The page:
Specifications for pinion type cutters for spur gears ­ 1 to 8 metric module


Standards available from: ANSI, 1430 Broadway, New York, NY 10018; or BSI, Linford Wood, Milton Keynes MK146LE, United Kingdom


1.3.2 Symbols Gear parameters are defined by a set of standardized symbols that are defined in JIS B 0121 (1983). These are reproduced in Table 1-3. Table 1-3A Terms

The JIS symbols are consistent with the equations given in this text and are consistent with JIS standards. Most differ from typical American symbols, which can be confusing to the first time metric user. To assist, Table 1-4 is offered as a cross list. Symbols

pz ga gf g g d d d'dw da db df r r r'rw ra rb rf R Re Rm Ri Rv *A *E

Center Distance Circular Pitch (General) Standard Circular Pitch Radial Circular Pitch Circular Pitch Perpendicular to Tooth Axial Pitch Normal Pitch Radial Normal Pitch Normal Pitch Perpendicular to Tooth Whole Depth Addendum Dedendum Caliper Tooth Height Working Depth Tooth Thickness (General) Circular Tooth Thickness Base Circle Circular Tooth Thickness Chordal Tooth Thickness Span Measurement Root Width Top Clearance Circular Backlash Normal Backlash Blank Width Working Face Width

The Linear Dimensions And Circular Dimensions Symbols Terms

a p p pt Lead Contact Length Contact Length of Approach Contact Length of Recess Contact Length of Overlap Diameter (General) Standard Pitch Diameter Working Pitch Diameter Outside Diameter Base Diameter Root Diameter Radius (General) Standard Pitch Radius Working Pitch Radius Outside Radius Base Radius Root Radius Radius of Curvature Cone Distance (General) Cone Distance Mean Cone Distance Inner Cone Distance Back Cone Distance Mounting Distance Offset Distance

pn px pb pbt pbn h ha hf h h'hw s s sb s W e c jt jn b b'bw

* These terms and symbols are specific to JIS Standard Table 1-3B Angular Dimensions

Pressure Angle (General) Standard Pressure Angle Working Pressure Angle Cutter Pressure Angle Radial Pressure Angle Pressure Angle Normal to Tooth Axial Pressure Angle Helix Angle (General) Standard Pitch Cylinder Helix Angle Outside Cylinder Helix Angle Base Cylinder Helix Angle Lead Angle (General) Standard Pitch Cylinder Lead Angle Outside Cylinder Lead Angle Base Cylinder Lead Angle



' or w 0 t n x a b a b

Shaft Angle Cone Angle (General) Pitch Cone Angle Outside Cone Angle Root Cone Angle Addendum Angle Dedendum Angle Radial Contact Angle Overlap Contact Angle Overall Contact Angle Angular Pitch of Crown Gear Involute Function



a f a f a r inv

NOTE: The term "Radial" is used to denote parameters in the plane of rotation perpendicular to the axis.

Number of Teeth Equivalent Spur Gear Number of Teeth Number of Threads in Worm Number of Teeth in Pinion Number of Teeth Ratio Speed Ratio Module Radial Module Normal Module Axial Module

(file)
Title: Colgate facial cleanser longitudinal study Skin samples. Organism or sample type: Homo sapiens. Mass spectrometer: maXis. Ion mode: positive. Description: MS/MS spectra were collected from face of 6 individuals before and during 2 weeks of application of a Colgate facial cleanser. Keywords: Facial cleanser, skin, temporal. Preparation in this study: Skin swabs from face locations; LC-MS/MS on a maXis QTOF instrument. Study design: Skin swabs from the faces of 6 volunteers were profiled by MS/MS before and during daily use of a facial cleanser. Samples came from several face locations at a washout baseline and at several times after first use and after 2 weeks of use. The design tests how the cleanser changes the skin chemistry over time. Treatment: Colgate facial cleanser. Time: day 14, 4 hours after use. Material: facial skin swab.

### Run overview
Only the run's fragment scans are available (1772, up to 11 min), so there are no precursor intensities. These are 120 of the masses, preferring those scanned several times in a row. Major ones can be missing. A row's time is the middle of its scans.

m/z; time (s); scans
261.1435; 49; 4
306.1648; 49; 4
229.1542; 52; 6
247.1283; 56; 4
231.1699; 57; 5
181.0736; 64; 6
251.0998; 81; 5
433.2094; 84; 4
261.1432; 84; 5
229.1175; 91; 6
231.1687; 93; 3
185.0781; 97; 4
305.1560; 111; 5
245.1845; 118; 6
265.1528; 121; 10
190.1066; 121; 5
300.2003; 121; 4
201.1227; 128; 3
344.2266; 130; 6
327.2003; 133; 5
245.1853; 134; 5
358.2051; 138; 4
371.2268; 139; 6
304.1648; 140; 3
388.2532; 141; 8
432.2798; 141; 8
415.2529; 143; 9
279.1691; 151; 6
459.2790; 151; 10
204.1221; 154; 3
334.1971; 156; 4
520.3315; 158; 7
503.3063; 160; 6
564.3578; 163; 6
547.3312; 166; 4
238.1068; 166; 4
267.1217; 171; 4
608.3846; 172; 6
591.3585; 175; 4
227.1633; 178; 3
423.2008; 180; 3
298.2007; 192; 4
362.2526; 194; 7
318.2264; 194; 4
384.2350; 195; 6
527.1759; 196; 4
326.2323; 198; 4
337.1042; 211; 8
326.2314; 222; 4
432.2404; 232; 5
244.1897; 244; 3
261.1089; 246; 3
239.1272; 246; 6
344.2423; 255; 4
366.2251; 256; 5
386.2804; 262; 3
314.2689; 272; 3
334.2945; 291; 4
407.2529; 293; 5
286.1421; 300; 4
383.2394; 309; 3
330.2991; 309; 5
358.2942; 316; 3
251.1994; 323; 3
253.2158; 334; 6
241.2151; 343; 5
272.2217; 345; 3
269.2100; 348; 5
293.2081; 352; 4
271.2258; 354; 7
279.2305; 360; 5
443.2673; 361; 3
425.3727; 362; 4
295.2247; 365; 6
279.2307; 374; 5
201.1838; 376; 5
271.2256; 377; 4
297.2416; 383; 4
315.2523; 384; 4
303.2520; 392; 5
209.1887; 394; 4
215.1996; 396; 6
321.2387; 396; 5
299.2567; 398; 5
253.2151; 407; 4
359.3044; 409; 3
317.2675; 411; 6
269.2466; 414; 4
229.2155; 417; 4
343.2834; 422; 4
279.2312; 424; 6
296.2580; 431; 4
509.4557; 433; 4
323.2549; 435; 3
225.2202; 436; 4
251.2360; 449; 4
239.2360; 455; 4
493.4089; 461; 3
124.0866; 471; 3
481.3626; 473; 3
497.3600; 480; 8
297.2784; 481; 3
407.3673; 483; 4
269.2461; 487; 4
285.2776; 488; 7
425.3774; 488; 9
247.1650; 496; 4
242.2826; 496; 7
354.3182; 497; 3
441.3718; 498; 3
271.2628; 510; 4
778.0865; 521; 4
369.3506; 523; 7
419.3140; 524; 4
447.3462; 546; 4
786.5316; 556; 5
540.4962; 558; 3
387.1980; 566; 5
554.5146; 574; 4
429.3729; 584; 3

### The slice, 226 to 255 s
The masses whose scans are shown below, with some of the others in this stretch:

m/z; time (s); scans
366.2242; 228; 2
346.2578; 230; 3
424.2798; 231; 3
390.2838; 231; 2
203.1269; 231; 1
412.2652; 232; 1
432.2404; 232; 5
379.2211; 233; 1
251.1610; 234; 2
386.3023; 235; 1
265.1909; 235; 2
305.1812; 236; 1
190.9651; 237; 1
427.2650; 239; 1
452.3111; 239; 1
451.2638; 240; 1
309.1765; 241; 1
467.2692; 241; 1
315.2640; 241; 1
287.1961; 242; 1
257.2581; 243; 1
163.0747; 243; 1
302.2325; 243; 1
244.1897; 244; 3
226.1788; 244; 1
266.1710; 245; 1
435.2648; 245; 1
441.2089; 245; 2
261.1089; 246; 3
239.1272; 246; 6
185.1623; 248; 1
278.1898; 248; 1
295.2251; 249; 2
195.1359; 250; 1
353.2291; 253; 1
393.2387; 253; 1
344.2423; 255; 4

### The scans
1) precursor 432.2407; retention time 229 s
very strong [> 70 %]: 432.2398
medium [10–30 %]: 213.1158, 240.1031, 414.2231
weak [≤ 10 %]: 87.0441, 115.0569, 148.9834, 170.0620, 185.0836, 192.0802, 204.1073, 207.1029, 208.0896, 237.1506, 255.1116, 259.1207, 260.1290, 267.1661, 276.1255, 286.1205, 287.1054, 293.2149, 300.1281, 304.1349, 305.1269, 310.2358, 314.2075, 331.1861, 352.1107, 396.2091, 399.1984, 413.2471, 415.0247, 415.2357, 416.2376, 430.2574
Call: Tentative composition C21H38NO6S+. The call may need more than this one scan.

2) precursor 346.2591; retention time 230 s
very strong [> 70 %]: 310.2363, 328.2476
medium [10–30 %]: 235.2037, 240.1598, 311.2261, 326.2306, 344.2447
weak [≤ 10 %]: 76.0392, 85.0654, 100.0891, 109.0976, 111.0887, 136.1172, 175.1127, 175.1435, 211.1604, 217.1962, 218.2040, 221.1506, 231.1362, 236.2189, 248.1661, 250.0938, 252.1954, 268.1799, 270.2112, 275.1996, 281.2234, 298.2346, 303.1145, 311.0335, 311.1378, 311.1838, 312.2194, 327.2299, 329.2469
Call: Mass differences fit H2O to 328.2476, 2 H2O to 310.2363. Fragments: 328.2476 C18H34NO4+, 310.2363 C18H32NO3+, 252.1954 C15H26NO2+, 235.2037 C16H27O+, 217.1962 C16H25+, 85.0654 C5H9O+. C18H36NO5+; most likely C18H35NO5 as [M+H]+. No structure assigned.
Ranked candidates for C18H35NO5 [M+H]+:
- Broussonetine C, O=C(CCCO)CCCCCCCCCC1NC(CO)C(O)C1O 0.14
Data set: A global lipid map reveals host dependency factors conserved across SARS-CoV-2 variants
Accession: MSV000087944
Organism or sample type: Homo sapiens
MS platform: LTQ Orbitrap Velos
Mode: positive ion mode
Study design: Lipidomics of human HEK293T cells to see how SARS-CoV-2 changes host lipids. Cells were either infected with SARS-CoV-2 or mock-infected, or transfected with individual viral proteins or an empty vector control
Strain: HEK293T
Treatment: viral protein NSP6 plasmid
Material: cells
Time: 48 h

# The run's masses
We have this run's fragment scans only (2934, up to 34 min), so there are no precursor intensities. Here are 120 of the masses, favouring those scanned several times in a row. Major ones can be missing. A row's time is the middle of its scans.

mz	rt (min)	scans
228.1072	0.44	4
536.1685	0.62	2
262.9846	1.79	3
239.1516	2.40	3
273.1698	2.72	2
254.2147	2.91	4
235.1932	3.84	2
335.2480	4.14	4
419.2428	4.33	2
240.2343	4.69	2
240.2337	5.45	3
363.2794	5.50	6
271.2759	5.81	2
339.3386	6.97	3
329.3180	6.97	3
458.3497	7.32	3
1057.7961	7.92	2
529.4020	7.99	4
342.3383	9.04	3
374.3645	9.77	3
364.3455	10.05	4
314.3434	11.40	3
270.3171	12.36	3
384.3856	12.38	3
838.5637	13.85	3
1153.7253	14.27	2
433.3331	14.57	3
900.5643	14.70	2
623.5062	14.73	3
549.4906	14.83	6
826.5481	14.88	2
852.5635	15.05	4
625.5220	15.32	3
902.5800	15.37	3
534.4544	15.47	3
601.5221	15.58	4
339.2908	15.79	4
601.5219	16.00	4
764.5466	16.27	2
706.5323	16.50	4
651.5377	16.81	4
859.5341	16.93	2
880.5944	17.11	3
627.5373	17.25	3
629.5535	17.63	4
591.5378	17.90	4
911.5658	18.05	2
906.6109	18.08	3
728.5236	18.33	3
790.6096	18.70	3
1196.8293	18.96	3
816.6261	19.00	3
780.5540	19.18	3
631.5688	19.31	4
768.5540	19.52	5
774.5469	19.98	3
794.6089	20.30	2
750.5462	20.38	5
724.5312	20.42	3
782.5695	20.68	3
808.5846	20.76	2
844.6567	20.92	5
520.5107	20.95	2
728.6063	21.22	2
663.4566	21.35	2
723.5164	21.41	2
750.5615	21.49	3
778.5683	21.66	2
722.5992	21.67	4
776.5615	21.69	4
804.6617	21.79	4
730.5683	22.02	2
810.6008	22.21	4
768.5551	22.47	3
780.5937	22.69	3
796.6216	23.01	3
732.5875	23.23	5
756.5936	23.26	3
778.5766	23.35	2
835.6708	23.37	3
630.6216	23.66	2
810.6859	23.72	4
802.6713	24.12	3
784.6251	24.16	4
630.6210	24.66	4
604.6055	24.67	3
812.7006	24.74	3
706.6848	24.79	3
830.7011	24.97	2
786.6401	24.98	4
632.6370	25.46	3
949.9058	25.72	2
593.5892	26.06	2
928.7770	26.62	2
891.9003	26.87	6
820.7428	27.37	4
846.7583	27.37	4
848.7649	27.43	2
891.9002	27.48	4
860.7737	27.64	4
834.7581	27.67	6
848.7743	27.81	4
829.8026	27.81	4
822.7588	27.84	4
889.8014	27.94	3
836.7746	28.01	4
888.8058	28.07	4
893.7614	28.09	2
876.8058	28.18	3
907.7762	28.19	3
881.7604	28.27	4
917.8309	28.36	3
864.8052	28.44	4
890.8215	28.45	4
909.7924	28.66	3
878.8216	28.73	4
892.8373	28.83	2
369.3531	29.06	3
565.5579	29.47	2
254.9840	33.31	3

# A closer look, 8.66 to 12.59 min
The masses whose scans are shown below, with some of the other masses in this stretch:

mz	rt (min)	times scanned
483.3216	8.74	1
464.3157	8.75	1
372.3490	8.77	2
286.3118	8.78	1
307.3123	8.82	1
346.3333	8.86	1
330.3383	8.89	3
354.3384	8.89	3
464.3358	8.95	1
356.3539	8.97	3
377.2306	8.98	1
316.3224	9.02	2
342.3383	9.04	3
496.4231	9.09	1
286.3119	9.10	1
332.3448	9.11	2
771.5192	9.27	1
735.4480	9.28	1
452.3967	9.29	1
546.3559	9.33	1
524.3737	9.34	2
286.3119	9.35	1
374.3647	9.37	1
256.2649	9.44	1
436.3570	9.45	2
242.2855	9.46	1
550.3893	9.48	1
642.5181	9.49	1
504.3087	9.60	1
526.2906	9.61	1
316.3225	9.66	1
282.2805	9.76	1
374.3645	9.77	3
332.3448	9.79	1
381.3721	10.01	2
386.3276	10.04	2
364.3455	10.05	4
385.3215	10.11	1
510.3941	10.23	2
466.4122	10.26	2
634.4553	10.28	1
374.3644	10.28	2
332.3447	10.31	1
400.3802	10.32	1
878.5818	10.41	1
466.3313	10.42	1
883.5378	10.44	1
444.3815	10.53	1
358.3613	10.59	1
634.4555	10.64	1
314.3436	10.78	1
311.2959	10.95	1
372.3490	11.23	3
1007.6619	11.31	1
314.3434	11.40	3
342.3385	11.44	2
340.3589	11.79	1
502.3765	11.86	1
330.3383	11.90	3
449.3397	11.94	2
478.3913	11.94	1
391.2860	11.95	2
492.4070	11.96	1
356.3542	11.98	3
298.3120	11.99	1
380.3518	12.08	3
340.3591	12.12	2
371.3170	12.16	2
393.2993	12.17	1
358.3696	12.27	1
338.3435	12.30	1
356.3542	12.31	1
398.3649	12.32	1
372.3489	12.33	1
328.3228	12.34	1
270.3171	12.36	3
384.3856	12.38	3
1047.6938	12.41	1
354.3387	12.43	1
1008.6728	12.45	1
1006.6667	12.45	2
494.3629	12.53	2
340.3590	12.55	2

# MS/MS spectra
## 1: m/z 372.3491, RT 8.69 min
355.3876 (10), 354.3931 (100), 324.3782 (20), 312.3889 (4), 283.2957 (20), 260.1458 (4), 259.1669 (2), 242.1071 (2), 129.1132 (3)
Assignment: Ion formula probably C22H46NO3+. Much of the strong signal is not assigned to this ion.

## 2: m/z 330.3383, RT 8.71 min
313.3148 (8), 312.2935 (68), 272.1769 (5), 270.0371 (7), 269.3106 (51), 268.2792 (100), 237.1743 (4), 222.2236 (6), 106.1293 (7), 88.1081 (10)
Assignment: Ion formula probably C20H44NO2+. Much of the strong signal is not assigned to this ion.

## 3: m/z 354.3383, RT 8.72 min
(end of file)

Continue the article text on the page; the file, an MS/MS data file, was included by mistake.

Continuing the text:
Table 1-3C


z zv zw zl u i m mt mn mx

Size Numbers, Ratios & Speed Terms

Contact Ratio Radial Contact Ratio Overlap Contact Ratio Total Contact Ratio Specific Slide Angular Speed Linear or Tangential Speed Revolutions per Minute Coefficient of Profile Shift Coefficient of Center Distance Increase



* v n x y

Continued on following page


Table 1-3D Terms

Single Pitch Error Pitch Variation Partial Accumulating Error (Over Integral k teeth) Total Accumulated Pitch Error

Accuracy/Error Terms Terms

Normal Pitch Error Involute Profile Error Runout Error Lead Error


fpt *fuorfpu Fpk Fp


fpb ff Fr F

* These terms and symbols are specific to JIS Standards

Table 1-4 American Japanese Symbol Symbol

B BLA B C C Co Cstd D Db Do DR F K L


Equivalence of American and Japanese Symbols Nomenclature American Symbol

Nv Pd Pdn Pt R Rb Ro RT T Wb Y Z a b c d dw e hk yc µ o inv

Japanese Symbol

zv p pn r rb ra s i ha hf c d dp hw w


virtual number of teeth for helical gear diametral pitch normal diametral pitch horsepower, transmitted pitch radius, gear or general use base circle radius, gear outside radius, gear testing radius tooth thickness, gear beam tooth strength Lewis factor, diametral pitch mesh velocity ratio addendum dedendum clearance pitch diameter, pinion pin diameter, for over-pins measurement eccentricity working depth Lewis factor, circular pitch pitch angle, bevel gear rotation angle, general lead angle, worm gearing mean value gear stage velocity ratio pressure angle operating pressure angle helix angle (b=base helix angle; w = operating helix angle) angular velocity involute function

j jt jn a a aw d db da df b K L z zc h z1 zw px pb p pn r rb rf ra s

M N Nc ht mp n nw pa pb pc pcn r rb rf ro t